‘Shrooming at Salt Point

Last weekend I drove north into Sonoma county with my mycological guru David Bourn. We were on the hunt for edible mushrooms after the recent rains. We stopped in a mixed Redwood/Douglas Fir forest just a mile or so from the coast and stomped off into the duff. It took me a while to get my eyes accustomed to finding the various mushrooms and other fungi poking their heads up through the rich litter or hanging from the sides of fallen or living trees. But once I did there was an incredible richness and variety within just a few hundred yards of where we parked the car. Heres a sampling!

Into the woods ...

David with a nice Coral fungus

Pig's Ears

Pig's Ears

These Pig’s Ears were everywhere! Rather hard and stiff  but with beautiful taupe and salmon shadings. I found the same mushrooms today at Berkeley Bowl for $12/ lb.!! I guess we should have picked all of them.

The tiny, translucent Toothed Jelly Fungus

An almost electric, tiny, red Coral Fungus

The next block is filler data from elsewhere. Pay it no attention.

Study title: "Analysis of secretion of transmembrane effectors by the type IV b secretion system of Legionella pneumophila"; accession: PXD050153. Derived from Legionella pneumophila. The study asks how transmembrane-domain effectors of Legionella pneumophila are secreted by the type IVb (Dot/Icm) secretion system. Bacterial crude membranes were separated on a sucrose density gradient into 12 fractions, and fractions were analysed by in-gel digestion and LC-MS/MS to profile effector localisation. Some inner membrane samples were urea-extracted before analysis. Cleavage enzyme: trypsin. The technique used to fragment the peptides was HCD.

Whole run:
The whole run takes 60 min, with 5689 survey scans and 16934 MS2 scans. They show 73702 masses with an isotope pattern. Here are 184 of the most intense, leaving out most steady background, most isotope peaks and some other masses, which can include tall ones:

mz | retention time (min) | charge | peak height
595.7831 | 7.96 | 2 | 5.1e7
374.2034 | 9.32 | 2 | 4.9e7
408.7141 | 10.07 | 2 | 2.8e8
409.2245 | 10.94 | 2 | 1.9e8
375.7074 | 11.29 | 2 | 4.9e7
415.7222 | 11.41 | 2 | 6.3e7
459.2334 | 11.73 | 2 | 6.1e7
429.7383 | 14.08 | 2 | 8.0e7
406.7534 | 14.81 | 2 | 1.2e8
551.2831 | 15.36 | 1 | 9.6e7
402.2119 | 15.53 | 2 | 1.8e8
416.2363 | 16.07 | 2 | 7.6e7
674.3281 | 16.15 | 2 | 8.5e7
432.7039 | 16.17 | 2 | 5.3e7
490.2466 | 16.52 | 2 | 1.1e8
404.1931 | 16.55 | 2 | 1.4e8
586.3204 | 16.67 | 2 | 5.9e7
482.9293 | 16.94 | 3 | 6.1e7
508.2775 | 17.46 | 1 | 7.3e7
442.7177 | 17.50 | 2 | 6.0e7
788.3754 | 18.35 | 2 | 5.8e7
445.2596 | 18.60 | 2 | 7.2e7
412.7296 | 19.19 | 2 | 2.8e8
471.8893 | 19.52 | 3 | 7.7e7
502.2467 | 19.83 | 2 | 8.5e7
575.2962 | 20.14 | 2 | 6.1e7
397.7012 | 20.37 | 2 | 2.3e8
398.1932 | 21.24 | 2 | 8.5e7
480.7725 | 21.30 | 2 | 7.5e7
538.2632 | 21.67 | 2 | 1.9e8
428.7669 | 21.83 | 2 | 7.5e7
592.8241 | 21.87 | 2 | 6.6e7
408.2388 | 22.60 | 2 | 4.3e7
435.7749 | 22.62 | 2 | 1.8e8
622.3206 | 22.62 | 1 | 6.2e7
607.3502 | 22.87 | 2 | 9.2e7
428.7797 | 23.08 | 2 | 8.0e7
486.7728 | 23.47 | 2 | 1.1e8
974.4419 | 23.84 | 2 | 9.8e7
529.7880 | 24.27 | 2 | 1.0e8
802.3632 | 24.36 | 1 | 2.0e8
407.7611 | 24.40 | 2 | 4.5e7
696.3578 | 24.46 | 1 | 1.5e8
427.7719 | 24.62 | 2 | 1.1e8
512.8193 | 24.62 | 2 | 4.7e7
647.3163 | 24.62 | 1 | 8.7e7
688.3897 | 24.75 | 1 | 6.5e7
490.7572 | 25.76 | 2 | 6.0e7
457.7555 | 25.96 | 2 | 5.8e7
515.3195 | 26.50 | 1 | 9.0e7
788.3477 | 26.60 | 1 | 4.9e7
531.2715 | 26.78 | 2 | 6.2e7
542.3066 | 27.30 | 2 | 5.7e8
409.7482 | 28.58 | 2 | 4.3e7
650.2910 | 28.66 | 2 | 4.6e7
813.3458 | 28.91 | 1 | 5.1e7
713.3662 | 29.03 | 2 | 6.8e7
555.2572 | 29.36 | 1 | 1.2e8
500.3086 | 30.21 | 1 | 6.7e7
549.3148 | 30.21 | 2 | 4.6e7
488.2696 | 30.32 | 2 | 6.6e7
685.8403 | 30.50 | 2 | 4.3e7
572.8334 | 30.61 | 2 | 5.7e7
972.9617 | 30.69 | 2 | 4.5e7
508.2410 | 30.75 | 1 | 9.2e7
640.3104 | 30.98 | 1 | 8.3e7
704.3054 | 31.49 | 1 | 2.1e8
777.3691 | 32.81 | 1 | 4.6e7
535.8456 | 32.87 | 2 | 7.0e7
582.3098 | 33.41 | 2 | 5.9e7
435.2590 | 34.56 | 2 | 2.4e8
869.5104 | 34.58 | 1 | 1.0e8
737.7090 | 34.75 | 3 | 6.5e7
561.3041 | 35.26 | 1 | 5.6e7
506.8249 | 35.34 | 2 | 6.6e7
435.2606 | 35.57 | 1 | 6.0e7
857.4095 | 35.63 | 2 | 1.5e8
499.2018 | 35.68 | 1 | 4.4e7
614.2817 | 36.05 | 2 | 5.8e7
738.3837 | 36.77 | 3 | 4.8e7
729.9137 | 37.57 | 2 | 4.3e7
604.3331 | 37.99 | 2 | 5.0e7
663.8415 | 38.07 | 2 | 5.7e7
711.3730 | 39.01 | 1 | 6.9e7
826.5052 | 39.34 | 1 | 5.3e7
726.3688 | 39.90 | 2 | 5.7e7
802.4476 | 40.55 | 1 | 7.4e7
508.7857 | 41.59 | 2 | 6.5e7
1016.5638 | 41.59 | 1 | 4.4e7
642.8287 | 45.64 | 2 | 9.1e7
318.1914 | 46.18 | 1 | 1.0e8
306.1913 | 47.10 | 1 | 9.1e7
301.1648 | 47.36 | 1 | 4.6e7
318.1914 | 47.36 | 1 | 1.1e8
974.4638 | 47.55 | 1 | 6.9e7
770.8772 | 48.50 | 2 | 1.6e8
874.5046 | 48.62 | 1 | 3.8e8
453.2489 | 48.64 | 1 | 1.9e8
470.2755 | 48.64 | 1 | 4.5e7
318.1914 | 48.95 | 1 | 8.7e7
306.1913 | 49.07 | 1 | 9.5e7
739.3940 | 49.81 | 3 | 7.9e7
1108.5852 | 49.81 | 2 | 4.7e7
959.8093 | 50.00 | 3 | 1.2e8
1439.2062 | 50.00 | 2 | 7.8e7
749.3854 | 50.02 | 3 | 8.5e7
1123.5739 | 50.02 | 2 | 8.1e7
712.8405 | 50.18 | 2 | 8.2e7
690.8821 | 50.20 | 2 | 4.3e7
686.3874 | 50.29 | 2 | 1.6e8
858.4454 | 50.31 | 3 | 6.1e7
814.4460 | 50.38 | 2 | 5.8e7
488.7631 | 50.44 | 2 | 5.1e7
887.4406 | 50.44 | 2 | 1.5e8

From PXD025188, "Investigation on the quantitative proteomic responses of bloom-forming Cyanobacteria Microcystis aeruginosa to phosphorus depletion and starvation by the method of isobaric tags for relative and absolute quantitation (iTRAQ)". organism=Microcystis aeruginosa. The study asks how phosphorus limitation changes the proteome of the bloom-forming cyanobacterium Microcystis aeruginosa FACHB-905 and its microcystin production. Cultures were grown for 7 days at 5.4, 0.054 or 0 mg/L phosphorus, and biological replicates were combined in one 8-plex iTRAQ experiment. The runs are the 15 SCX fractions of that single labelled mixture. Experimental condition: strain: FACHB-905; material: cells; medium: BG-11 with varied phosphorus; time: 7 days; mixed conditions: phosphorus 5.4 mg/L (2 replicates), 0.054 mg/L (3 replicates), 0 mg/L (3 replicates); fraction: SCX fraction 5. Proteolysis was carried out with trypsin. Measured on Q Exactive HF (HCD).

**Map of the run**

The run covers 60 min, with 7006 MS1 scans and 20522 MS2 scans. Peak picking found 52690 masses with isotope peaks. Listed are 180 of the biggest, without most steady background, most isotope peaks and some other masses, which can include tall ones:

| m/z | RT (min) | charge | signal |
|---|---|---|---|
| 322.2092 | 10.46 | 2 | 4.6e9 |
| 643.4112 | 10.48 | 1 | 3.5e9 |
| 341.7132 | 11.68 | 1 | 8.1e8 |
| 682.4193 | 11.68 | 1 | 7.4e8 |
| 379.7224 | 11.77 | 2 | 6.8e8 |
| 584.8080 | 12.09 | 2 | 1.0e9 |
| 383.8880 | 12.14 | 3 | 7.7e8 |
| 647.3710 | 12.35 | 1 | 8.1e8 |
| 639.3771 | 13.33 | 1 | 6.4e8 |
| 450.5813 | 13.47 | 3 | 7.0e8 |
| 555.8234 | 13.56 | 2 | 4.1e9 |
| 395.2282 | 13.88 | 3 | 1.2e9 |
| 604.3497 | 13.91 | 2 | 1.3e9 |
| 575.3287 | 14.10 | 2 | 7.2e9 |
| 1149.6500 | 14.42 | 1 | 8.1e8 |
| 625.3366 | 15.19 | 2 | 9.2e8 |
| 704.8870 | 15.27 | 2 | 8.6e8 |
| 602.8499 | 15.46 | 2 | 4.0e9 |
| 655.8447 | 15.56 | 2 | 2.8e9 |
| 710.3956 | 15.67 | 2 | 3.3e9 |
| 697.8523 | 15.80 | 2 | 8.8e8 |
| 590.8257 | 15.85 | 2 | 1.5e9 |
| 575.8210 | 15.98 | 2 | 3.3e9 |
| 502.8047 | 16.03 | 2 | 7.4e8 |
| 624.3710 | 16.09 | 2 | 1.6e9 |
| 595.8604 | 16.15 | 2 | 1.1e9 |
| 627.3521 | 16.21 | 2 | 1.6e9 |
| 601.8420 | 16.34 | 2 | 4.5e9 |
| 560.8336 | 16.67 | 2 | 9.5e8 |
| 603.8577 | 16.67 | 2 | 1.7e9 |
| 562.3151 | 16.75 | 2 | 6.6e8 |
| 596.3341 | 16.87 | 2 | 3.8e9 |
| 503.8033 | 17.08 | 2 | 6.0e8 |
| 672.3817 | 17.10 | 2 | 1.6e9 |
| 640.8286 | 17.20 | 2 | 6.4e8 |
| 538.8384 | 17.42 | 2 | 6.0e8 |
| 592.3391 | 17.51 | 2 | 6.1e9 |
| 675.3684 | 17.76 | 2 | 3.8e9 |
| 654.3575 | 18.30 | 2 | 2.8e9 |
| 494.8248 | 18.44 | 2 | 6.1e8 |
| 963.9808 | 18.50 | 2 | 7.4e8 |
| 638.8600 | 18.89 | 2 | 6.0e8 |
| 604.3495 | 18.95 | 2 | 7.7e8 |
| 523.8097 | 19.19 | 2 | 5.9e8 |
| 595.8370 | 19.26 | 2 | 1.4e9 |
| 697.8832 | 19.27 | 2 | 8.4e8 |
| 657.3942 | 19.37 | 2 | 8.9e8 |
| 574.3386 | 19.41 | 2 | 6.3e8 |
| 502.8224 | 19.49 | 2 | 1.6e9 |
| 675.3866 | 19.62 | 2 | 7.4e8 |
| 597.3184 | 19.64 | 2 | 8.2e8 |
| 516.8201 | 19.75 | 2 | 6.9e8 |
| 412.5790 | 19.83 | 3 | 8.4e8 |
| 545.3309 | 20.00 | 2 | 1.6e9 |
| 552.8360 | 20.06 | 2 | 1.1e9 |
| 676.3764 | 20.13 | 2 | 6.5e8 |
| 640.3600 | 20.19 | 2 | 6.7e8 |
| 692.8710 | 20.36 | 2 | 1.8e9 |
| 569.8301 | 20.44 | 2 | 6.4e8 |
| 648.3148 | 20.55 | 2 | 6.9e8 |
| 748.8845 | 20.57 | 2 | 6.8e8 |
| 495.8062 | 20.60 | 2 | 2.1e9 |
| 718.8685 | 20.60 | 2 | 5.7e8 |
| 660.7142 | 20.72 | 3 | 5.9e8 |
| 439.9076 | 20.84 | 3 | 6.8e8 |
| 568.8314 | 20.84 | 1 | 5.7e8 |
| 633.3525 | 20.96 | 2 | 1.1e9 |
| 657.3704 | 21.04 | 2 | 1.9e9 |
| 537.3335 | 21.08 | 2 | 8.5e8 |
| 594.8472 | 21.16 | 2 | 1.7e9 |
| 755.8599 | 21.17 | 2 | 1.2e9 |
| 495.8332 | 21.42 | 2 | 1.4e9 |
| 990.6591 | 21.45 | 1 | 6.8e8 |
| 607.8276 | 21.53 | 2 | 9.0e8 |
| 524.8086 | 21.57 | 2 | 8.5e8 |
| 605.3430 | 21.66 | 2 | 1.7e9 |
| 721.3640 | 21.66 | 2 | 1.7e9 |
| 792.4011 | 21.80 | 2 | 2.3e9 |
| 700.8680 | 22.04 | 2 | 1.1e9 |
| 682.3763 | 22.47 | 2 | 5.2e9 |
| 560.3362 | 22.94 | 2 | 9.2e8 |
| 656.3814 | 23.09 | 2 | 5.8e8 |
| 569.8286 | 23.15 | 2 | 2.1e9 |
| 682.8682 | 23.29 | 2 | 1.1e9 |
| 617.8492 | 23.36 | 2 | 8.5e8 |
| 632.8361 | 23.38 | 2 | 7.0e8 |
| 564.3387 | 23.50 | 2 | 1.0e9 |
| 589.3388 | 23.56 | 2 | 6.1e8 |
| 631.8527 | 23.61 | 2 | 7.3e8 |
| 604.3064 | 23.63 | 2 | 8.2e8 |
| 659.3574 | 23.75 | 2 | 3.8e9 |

The poetically named Earthstar

Classic form, but not for the plate.

The surprisingly edible 'snotty pus fungus' - actually a pat of 'Witch's Butter'

The pore pattern on the underside of a Boletes mushroom.

White Chanterelles peeking through the duff.

And at last the elusive prey reveals itself – the White Chanterelle


David sent me the link to this site which has great cooking hints and recipes for Chanterelles!

Tiny perfection.

If you want to hunt for your own this Fall and Winter there’s a great online guide here.


Chanterelles with red onions and homegrown cherry tomatoes on fresh spinach linguine


  1. This is great!
    Thanks for posting all these, it’s a nice collection. Just had a tasty bowl of chantrelle pasta. A few days in a brown paper in the fridge dried them out perfectly for cooking.

    If you get really hooked on mushrooms you may want to pick up a copy of the guide book I use, “All That the Rain Promises and More” by David Arora. It’s the hip sized companion guide to the “Mushrooms Demystified” bible I showed you in the car. The little one is perfectly adequate for identifying the most common species.


  2. I’m about to have the same.
    The pig’s ears might have to wait for Sunday breakfast!


  3. A friend, who’s an old time gatherer and someone who’s taught me about shrooms, just got back from Sea Cliff and really got almost no boletes. He said there wasn’t enough rain yet. I think these storms we’re having now will rectify that, if it doesn’t freeze. I’ve got a good story about finding morrels, but I’ll have to save it for a future phone call.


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